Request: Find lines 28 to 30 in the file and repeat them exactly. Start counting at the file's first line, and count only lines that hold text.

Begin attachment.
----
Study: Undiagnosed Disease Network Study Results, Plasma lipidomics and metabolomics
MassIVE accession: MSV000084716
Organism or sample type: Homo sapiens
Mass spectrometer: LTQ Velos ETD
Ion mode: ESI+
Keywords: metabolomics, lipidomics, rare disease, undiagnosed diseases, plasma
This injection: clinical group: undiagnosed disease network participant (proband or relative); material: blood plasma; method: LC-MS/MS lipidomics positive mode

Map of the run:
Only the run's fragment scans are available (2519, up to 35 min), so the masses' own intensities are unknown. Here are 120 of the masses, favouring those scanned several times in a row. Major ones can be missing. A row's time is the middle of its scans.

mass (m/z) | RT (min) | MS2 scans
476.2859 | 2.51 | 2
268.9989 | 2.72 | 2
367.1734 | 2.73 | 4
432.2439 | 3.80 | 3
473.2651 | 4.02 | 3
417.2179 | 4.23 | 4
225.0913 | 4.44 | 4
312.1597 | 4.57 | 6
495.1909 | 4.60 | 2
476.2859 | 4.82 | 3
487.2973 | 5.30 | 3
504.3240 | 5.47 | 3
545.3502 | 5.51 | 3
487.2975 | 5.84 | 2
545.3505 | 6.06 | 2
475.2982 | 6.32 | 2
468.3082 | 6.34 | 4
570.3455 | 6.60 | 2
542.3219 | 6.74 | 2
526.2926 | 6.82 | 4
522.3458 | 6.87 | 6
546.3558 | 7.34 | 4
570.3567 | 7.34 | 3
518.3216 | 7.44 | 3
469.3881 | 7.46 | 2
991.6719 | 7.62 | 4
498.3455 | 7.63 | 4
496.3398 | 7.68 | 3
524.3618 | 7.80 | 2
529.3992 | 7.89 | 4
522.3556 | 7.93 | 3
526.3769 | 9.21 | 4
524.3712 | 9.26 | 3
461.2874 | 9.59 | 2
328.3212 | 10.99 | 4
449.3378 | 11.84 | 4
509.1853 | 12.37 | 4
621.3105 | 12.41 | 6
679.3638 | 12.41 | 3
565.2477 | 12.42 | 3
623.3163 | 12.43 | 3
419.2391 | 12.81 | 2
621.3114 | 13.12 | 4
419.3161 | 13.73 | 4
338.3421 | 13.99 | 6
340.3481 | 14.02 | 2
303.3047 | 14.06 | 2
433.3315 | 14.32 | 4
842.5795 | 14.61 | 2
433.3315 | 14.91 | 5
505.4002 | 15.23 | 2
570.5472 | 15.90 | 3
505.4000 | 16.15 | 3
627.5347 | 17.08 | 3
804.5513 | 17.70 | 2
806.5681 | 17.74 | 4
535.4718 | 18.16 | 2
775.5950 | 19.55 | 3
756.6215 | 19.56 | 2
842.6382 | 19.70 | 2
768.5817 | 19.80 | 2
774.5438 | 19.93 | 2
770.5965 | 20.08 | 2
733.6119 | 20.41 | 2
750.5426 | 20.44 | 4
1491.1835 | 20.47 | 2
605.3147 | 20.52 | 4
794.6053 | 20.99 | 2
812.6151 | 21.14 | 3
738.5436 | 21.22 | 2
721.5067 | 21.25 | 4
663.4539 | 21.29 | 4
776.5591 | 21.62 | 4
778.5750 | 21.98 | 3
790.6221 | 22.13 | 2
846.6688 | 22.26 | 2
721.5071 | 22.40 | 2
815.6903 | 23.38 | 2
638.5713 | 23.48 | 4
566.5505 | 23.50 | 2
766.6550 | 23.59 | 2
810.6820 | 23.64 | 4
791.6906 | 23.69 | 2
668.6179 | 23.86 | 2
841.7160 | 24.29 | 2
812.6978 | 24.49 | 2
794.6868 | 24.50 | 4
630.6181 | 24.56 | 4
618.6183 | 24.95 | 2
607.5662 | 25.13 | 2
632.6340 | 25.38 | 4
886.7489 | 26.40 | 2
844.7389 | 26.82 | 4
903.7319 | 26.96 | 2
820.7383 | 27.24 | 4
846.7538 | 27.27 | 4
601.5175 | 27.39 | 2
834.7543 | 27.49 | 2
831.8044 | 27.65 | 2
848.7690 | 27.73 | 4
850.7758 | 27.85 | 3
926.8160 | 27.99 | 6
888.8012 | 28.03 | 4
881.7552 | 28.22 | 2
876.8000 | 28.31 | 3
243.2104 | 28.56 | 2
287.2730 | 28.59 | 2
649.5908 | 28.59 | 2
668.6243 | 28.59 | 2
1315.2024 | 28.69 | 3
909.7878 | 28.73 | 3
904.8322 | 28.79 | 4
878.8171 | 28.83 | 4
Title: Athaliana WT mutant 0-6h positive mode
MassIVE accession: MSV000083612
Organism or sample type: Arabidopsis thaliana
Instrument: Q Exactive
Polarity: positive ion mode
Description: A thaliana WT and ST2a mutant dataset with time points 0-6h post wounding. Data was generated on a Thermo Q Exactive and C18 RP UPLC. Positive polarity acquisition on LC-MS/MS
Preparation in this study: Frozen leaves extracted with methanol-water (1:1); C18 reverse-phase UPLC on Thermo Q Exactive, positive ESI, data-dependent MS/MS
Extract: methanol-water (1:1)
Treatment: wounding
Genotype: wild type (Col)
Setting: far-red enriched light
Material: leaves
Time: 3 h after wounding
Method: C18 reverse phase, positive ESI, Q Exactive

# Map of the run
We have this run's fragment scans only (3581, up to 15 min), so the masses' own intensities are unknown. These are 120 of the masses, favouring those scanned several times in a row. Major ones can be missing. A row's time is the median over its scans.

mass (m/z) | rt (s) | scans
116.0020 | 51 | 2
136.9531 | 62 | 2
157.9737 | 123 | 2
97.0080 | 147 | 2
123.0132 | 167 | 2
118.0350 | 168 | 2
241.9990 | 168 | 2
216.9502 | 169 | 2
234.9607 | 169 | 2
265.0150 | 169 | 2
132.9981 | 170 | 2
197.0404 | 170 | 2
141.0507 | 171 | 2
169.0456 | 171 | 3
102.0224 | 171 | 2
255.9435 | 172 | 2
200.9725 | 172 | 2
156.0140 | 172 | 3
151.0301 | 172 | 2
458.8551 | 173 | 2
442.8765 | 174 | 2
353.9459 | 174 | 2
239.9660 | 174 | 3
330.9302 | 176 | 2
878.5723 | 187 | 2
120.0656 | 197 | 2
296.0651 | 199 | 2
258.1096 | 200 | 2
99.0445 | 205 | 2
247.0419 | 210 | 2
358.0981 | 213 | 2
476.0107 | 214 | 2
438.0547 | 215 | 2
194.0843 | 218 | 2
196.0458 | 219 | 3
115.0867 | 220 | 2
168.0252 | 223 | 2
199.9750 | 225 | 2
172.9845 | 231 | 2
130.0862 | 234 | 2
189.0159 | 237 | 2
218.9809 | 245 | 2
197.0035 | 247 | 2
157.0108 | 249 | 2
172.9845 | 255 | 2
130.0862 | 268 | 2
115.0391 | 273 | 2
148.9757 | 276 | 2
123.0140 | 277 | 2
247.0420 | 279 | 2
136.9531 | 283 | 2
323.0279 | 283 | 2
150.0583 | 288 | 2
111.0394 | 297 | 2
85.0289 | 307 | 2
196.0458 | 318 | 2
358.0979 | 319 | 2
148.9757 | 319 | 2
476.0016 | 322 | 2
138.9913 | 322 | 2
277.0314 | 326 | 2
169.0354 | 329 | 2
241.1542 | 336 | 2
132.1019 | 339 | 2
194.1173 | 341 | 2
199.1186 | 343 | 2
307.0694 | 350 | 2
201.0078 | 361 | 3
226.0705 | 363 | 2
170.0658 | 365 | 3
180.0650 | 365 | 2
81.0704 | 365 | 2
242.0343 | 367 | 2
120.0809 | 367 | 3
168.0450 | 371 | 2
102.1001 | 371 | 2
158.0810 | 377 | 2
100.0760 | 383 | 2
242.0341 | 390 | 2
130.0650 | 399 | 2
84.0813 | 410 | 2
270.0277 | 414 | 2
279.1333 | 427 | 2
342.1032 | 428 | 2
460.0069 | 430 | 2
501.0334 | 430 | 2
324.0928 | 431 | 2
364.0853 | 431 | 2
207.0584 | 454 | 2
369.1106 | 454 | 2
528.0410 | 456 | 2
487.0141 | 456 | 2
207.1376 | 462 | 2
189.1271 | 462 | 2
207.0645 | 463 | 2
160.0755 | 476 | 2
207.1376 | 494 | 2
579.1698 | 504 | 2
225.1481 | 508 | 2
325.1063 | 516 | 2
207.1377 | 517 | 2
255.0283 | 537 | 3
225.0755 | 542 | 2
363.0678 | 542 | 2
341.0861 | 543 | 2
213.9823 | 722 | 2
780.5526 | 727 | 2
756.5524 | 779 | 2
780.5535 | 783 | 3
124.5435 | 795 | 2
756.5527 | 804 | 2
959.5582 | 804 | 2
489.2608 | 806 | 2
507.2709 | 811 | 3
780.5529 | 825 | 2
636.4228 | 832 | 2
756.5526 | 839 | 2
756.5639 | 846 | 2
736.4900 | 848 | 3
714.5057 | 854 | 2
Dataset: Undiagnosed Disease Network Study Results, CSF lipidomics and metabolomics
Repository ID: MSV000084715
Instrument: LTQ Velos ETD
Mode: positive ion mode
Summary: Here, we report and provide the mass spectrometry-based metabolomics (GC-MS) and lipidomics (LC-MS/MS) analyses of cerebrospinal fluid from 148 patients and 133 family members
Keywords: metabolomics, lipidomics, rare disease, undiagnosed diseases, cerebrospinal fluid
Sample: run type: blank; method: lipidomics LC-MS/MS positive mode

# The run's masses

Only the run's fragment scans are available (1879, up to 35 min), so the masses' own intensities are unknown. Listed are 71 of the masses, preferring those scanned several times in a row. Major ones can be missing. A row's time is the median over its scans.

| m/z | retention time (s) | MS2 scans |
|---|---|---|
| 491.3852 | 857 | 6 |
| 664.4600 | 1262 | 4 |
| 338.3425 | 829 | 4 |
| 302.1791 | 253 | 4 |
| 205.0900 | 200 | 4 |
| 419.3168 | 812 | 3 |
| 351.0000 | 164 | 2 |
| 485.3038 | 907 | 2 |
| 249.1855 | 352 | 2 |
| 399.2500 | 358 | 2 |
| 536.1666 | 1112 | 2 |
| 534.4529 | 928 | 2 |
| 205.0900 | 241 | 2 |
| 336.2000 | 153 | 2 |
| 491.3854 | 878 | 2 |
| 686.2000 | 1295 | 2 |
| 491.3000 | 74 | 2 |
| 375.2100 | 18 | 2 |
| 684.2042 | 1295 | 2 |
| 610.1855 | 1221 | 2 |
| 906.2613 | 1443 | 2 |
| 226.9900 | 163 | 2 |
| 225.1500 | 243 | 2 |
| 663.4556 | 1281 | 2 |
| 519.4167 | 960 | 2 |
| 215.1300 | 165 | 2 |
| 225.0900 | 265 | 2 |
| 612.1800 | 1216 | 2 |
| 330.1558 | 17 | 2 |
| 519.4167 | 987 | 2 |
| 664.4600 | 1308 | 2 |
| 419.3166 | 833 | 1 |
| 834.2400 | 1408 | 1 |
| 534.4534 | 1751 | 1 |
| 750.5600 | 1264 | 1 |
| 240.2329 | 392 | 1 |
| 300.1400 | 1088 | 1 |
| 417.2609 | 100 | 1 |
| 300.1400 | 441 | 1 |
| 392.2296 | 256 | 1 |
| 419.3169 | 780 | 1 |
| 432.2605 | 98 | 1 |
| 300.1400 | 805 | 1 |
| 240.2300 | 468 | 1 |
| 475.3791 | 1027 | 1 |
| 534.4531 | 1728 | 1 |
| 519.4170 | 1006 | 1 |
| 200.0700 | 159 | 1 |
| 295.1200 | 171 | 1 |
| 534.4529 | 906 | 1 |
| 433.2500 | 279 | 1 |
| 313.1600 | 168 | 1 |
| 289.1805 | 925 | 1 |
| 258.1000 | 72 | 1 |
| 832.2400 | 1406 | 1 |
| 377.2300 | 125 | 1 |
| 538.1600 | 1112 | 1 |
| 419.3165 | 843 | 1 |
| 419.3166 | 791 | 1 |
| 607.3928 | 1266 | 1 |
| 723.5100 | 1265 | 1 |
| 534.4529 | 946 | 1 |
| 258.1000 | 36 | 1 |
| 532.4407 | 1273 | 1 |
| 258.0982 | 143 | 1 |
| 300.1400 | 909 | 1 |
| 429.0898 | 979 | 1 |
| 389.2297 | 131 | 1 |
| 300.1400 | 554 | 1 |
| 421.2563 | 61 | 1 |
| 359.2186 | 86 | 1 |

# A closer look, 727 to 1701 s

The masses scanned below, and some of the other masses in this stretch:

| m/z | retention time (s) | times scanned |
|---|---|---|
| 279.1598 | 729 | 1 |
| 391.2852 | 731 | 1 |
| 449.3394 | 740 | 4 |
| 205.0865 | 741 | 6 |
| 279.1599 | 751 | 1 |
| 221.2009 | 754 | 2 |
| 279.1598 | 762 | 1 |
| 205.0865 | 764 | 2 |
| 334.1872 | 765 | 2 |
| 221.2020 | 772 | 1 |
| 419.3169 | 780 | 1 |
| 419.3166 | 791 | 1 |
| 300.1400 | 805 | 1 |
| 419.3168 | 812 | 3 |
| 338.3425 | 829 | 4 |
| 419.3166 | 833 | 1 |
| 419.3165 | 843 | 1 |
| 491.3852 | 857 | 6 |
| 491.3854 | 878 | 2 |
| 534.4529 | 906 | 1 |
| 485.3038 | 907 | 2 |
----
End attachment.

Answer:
570.3455 | 6.60 | 2
542.3219 | 6.74 | 2
526.2926 | 6.82 | 4